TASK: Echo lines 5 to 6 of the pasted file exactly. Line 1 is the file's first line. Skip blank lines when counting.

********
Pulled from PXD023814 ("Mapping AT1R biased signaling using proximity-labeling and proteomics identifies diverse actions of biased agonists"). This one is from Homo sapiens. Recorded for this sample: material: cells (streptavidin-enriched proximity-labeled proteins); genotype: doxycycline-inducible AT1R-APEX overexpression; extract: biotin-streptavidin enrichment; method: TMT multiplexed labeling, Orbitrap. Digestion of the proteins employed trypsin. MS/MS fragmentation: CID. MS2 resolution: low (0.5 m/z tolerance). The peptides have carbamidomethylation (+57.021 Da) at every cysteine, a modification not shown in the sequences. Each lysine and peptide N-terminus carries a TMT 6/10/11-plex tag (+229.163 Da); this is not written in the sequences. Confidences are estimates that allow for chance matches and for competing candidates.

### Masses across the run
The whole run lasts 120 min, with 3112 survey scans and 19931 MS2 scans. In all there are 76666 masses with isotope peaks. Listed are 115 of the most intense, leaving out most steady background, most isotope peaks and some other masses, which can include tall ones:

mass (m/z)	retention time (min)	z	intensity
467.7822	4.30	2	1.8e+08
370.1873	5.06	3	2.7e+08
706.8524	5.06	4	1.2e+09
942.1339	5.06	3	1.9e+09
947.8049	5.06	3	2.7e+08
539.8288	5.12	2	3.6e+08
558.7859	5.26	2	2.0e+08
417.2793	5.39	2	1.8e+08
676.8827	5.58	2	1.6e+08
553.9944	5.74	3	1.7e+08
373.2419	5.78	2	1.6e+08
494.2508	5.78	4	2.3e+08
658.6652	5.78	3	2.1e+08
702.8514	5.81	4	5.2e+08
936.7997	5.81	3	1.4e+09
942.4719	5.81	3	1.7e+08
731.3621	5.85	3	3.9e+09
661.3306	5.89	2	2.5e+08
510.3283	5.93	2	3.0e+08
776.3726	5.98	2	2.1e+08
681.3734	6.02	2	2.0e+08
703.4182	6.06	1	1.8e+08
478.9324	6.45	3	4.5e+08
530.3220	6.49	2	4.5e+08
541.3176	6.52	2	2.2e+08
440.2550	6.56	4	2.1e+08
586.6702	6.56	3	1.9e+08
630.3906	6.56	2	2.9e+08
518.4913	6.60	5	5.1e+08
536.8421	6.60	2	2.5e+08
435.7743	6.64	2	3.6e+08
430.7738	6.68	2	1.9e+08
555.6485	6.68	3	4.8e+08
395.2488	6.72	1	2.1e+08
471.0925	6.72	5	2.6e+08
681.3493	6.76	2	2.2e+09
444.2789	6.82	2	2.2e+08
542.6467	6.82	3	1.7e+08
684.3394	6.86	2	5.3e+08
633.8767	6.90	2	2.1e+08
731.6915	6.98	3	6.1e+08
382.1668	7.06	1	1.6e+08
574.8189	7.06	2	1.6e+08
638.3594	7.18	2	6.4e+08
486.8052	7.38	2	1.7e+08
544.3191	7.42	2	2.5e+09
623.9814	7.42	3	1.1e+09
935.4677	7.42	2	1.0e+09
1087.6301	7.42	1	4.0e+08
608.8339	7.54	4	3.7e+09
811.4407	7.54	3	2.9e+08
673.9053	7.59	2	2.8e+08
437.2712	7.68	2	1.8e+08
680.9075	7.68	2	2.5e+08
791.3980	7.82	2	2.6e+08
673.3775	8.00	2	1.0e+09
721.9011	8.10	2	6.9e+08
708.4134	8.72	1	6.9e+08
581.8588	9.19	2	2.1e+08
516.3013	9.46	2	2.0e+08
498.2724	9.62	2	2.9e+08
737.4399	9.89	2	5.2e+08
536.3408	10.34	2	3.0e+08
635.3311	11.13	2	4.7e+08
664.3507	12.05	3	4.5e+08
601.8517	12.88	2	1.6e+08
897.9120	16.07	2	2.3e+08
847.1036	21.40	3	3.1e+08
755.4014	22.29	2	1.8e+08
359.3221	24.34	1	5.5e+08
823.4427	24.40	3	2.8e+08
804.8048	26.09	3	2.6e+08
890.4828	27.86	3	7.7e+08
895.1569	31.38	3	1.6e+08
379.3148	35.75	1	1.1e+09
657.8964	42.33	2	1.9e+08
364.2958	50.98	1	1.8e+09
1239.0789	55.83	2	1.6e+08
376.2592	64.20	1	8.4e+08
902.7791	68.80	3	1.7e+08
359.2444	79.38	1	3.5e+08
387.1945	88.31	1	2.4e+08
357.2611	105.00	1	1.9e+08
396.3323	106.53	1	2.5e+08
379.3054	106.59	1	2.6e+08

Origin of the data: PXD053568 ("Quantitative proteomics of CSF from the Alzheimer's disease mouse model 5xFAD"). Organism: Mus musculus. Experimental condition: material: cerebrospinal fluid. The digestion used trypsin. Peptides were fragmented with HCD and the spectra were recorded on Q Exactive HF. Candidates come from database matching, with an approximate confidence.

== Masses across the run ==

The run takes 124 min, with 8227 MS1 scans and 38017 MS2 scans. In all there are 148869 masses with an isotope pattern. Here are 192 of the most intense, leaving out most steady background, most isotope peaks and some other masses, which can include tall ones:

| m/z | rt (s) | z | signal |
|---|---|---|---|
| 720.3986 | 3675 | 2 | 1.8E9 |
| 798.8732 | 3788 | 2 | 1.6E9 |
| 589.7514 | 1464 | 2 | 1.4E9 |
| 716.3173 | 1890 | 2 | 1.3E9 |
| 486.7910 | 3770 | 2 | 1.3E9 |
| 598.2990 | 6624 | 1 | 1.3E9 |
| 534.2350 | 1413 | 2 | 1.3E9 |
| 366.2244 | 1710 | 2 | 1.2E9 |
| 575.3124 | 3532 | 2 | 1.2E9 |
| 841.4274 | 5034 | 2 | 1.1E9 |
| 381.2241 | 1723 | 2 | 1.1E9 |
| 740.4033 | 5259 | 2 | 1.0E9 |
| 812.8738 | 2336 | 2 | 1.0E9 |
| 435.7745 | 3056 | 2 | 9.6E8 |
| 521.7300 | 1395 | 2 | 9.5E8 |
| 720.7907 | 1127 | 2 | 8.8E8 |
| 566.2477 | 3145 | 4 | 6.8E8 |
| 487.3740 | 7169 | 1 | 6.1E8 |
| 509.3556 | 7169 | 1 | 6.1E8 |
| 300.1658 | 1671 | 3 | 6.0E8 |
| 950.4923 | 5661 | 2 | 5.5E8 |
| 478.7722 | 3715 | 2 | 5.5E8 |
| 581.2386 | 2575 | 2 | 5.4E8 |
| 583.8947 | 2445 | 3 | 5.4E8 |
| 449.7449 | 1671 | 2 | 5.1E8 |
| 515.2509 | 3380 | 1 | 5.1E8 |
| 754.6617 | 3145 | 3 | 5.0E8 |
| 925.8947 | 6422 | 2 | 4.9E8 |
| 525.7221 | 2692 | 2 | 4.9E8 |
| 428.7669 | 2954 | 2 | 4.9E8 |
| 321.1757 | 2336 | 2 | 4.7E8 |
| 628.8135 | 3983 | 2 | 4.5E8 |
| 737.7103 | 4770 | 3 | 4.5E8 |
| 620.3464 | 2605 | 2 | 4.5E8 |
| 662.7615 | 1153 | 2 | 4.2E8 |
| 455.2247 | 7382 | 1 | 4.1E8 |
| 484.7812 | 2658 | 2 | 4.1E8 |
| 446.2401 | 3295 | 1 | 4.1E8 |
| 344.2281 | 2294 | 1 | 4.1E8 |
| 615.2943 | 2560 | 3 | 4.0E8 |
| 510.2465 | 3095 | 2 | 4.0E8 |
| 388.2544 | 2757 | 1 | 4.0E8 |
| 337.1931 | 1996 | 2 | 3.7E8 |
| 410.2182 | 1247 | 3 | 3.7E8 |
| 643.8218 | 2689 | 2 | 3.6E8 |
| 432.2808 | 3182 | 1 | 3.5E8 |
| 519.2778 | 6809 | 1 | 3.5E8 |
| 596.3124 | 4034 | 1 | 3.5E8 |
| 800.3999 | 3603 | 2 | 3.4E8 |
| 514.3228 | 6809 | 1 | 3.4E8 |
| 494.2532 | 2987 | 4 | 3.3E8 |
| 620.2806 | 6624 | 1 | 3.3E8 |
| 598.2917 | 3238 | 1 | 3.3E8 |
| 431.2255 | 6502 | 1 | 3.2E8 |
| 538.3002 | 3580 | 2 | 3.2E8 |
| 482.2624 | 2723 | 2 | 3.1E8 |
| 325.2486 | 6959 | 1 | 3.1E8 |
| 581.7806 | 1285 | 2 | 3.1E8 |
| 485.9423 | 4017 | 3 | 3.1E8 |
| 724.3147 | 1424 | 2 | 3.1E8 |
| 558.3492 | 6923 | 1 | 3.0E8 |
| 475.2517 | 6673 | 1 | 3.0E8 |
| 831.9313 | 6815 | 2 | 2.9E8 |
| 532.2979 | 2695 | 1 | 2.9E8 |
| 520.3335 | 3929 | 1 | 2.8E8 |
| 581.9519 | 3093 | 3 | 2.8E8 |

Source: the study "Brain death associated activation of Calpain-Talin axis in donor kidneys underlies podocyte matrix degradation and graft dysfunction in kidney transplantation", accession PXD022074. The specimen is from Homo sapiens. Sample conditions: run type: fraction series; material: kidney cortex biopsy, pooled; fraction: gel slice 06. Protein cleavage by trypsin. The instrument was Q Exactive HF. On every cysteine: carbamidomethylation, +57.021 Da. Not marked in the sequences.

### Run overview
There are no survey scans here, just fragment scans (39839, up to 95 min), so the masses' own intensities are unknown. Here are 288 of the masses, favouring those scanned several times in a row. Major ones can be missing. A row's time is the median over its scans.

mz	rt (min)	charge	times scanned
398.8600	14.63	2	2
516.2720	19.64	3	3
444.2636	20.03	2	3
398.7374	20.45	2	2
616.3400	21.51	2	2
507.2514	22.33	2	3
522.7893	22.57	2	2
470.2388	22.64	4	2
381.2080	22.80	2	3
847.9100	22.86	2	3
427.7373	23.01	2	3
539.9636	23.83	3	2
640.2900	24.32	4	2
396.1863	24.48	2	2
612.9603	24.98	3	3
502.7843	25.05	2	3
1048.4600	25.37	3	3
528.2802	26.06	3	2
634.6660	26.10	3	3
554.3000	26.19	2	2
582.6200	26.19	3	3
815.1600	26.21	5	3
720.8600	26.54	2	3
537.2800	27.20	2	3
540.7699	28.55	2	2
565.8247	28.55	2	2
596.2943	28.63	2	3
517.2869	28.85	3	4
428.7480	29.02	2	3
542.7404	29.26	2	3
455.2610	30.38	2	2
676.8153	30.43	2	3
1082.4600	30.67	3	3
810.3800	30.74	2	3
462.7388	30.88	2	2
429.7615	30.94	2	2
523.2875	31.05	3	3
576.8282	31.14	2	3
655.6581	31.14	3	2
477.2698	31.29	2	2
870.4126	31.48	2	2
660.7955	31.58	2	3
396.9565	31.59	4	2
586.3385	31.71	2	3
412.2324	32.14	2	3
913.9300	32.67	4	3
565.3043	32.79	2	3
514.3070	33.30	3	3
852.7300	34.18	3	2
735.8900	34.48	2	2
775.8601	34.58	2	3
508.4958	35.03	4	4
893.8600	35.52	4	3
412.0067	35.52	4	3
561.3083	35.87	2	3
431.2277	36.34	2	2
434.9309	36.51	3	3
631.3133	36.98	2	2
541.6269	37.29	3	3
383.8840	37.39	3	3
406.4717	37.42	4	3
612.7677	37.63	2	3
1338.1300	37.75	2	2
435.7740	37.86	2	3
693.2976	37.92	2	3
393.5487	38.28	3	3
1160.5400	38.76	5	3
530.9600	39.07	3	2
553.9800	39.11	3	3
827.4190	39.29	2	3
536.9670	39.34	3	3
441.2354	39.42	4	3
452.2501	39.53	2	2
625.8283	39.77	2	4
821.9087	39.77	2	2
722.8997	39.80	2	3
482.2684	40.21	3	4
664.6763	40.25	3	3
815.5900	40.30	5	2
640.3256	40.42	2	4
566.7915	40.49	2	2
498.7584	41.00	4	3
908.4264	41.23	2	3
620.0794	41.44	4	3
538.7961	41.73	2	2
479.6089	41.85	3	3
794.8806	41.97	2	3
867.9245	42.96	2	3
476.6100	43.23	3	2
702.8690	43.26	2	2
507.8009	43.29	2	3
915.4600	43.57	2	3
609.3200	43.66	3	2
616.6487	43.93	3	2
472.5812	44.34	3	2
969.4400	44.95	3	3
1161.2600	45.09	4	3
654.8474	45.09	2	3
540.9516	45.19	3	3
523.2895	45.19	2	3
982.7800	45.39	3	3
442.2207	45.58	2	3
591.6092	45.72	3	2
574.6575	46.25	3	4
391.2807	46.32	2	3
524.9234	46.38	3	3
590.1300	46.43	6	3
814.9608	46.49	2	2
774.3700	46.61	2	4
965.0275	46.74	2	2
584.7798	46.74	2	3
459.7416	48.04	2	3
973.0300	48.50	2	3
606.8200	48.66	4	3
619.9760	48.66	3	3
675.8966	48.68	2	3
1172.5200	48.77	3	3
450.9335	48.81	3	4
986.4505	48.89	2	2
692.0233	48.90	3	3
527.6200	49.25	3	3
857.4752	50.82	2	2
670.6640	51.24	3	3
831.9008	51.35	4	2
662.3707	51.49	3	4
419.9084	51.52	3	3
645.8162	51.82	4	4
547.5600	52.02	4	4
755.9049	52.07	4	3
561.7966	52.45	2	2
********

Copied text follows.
467.7822	4.30	2	1.8e+08
370.1873	5.06	3	2.7e+08